Before Saturday morning’s rally, Clinton shook hands and snapped selfies with activists, volunteers and people who were voting early at a West Miami community center, where women danced and men played the drums.

She also visited Miami’s Little Haiti neighborhood, where Trump has tried to make inroads by tapping into Haitian anger about the Haiti policy of Clinton and her husband, former president Bill Clinton.

Clinton’s running mate, Virginia Sen. Tim Kaine, and Bill Clinton will also campaign in Florida, where the campaign is banking on a large turnout among Latino voters.

The former secretary of state will also campaign in Pennsylvania Saturday.

Pence spent the morning in Michigan, where he made an appeal to voters as a fellow Midwesterner who has seen the region hemorrhage jobs. He then traveled to Wisconsin to appear with Ryan, who supports but has tangled with Trump. Pence and Ryan showed nothing but affection for one another onstage. Ryan called Pence the “heart of the conservative movement.”

Trump was joined in North Carolina by his wife, Melania. Although she had previously campaigned rarely alongside her husband, this was her second appearance on the trail this week.

“We need a president who will deliver the change you all have been waiting for. This is your last chance, your last chance to make a real difference,” Melania said, introducing the GOP nominee in Wilmington.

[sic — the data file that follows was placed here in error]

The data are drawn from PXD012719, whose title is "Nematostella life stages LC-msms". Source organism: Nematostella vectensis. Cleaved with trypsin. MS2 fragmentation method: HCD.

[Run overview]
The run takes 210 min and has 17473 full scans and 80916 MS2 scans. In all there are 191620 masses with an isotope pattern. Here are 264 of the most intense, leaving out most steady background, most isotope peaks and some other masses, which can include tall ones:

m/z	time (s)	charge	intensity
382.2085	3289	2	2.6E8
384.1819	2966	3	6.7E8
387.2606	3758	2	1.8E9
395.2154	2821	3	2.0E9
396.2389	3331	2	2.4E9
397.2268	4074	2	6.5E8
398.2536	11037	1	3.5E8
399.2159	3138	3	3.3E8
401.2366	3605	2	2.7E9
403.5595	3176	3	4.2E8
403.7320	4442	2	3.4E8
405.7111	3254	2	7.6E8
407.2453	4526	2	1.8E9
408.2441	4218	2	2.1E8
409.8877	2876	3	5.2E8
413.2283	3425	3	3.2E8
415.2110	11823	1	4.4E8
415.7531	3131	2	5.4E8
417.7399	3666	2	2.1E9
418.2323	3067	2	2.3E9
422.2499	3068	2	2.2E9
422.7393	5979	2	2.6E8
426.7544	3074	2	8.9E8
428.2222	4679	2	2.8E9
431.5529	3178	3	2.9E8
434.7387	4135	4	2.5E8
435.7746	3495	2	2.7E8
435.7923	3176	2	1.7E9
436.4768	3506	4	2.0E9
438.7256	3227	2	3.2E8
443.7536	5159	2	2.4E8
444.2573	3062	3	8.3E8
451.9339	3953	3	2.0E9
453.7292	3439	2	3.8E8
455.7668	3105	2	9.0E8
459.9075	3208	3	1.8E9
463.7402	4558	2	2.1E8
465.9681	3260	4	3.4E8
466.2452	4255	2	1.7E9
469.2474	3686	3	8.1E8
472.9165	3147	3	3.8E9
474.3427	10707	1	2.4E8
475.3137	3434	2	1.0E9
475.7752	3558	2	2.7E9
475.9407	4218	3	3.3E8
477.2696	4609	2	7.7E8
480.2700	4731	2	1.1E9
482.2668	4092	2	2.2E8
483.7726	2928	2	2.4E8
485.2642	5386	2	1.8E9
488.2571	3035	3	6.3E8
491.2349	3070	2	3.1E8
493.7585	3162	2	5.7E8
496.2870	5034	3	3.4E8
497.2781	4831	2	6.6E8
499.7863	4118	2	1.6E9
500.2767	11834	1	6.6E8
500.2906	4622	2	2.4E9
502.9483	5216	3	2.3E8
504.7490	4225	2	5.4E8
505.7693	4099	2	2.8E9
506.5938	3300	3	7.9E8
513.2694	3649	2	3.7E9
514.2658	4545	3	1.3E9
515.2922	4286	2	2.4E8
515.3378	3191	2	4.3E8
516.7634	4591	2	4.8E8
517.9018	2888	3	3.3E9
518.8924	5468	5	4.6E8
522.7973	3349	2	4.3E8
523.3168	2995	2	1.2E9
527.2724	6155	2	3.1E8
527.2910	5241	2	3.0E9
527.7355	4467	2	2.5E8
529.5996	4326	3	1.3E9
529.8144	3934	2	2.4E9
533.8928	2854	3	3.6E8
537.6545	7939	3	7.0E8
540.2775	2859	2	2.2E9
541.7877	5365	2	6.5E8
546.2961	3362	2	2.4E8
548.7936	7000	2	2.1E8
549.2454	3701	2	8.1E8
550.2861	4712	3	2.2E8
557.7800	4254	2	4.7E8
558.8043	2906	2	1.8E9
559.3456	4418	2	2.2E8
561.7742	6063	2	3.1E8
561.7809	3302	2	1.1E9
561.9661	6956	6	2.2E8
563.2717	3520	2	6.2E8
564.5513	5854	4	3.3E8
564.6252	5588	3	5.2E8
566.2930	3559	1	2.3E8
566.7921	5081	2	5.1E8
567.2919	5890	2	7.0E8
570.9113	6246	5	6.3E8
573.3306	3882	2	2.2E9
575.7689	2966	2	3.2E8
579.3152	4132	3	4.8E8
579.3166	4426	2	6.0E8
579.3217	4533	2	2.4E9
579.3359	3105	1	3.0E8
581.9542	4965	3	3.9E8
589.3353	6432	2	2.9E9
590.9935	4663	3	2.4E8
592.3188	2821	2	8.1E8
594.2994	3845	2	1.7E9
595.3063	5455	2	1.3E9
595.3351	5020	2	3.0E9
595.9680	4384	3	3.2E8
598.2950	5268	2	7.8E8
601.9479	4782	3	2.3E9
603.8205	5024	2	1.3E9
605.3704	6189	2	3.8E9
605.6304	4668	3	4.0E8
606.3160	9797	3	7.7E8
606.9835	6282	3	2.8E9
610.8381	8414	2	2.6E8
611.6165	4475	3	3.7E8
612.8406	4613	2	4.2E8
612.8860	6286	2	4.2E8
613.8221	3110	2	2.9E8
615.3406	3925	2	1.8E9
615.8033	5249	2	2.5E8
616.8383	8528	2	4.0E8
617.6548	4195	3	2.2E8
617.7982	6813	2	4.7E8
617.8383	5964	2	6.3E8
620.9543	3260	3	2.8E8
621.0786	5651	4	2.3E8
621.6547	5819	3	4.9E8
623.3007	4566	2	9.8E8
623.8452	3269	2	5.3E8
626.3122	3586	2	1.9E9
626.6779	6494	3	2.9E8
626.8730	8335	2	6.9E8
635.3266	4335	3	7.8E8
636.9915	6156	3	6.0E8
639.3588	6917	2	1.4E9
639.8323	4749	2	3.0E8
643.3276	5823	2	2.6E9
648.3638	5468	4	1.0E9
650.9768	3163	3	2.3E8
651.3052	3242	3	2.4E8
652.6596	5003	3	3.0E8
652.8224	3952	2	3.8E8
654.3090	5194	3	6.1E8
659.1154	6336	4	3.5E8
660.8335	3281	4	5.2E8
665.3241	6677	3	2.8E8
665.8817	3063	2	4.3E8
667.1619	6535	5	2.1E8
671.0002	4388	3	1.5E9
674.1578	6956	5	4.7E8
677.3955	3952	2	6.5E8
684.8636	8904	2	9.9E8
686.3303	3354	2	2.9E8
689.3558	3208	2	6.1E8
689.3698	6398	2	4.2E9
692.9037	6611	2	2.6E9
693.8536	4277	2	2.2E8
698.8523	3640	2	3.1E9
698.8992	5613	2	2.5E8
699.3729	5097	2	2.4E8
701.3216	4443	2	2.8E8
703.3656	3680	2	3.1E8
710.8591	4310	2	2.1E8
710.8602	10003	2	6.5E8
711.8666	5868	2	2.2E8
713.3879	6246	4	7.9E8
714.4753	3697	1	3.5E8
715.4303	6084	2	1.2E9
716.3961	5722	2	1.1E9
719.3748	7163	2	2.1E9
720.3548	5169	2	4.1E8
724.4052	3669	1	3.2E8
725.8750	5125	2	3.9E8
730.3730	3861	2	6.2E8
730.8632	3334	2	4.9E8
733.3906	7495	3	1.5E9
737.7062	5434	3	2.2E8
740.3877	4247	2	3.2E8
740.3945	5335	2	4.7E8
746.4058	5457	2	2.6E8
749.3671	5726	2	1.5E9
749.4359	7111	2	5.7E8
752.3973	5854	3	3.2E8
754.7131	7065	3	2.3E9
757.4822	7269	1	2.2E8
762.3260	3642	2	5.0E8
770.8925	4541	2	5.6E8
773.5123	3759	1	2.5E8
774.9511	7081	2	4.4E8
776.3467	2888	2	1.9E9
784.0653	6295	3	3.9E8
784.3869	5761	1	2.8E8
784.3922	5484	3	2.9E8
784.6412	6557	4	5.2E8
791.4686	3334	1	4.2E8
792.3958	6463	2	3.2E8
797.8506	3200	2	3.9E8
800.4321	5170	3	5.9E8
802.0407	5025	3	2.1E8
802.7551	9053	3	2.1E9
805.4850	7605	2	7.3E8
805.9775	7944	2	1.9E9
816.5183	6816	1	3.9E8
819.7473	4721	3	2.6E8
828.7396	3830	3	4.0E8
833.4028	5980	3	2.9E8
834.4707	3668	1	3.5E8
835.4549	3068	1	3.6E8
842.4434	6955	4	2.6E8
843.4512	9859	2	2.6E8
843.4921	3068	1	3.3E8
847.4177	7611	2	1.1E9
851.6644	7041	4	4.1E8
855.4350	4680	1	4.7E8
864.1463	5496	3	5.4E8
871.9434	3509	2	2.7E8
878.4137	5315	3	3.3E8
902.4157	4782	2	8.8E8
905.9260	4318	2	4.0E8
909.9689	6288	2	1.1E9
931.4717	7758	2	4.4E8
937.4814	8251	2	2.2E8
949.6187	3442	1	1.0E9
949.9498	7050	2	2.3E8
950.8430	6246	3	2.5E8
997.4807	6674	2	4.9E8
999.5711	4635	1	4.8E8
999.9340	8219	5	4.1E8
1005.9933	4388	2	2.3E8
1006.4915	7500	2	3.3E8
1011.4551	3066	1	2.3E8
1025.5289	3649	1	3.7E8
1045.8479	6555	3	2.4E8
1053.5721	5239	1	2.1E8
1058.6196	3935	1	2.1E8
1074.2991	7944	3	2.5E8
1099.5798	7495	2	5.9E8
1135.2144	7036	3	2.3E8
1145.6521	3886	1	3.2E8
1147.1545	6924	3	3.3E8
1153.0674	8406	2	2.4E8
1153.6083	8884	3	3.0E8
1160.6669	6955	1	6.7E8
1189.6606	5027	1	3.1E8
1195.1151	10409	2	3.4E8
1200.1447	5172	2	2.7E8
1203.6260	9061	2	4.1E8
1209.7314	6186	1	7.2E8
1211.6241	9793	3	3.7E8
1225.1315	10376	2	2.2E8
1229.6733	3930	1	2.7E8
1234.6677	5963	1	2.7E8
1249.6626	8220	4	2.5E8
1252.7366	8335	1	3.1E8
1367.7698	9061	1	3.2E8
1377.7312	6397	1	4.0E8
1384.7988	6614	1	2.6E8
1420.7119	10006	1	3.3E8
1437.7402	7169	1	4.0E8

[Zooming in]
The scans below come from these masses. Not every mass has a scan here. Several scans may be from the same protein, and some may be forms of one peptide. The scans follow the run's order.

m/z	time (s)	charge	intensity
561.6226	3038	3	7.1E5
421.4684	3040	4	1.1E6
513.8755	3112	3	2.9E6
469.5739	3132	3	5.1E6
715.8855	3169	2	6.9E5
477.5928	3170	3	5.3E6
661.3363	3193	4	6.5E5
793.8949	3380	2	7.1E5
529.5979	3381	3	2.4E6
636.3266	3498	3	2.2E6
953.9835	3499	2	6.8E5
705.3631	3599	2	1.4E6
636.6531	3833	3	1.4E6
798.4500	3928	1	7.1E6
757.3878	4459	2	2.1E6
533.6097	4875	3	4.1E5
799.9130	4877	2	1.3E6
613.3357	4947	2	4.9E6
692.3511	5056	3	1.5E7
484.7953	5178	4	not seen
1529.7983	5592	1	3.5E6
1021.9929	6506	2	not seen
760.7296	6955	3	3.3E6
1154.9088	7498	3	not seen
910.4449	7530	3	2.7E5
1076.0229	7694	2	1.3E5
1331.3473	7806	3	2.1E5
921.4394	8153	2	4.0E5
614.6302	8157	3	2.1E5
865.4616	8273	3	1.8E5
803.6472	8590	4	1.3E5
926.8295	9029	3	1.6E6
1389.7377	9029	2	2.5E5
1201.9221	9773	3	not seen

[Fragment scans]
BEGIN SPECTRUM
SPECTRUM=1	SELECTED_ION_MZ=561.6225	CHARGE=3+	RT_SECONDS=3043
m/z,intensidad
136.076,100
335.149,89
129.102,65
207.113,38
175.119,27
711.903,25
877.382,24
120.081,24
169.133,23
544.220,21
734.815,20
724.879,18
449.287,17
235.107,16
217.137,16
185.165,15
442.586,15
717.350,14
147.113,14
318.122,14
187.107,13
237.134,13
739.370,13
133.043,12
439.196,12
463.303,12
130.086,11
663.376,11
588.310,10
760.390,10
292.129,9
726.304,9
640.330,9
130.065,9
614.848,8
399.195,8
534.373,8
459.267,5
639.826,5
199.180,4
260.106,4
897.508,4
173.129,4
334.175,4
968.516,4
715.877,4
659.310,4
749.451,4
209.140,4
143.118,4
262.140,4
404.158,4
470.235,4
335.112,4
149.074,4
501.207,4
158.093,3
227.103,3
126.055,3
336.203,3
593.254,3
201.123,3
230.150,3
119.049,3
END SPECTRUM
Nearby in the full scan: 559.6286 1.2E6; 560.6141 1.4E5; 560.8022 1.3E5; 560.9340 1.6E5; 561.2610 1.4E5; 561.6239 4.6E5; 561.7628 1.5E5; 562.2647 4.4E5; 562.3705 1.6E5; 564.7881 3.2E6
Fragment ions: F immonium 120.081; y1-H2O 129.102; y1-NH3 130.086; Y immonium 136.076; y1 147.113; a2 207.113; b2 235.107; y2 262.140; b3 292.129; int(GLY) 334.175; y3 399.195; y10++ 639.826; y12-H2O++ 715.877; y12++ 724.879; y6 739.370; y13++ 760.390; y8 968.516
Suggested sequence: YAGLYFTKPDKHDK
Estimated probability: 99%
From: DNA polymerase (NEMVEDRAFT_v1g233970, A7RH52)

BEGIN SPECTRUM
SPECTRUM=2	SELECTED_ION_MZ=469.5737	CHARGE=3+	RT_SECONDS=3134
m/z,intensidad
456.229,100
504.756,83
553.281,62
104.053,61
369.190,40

In North Carolina, Trump, as he had in the previous few days, remained disciplined and kept close to his scripted stump speech. But earlier in the day at a rally in Tampa, he returned to his freewheeling ways, referring to himself as “Mr. President” when talking about things he believe could happen if he wins on Tuesday and casting off talk of one of his favorite targets, Obamacare, because it was “boring” and he would repeal it anyway.

“We don’t need Jay-Z to fill up arenas. We do it the old-fashioned way folks,” Trump said, poking at Clinton for hosting a rally with the rapper and his wife, singer Beyoncé, in Cleveland Friday night.

Trump, who has shown a penchant for profanity during the election cycle and said on a 2005 tape that he could grab women “by the p---y” because he was “a star,” chastised Jay-Z for using curse words during the performance.

“Can you imagine if I said that? So he used every word in the book,” Trump said. “I won’t even use the initials because I’ll get in trouble.”

The nominee implored black and Hispanic voters, who polls show heavily favor Clinton, to cast ballots for him, citing signs in the crowd that read: “Blacks for Trump” and “Cuban women for Trump.”

At one point Trump waded into the crowd and returned to the stage with a baby wearing a shirt and hat printed with the American flag.

The Republican nominee also falsely said President Obama “screamed” at a protester in North Carolina Friday. The president defended the right of the man, who was a Trump supporter, to protest.

Trump returned to an old theme: That people would get tired of winning if he were to be elected.

“We will win at trade, we will win at the borders,” Trump said. “We’re gonna win so much you’re gonna get sick and tired of winning. You’ll say please, Mr. President, take it easy we’re sick and tired of winning.”

Robert Barnes and Sarah Parnass in Washington contributed to this report. Gearan reported from Florida and Zezima from Washington.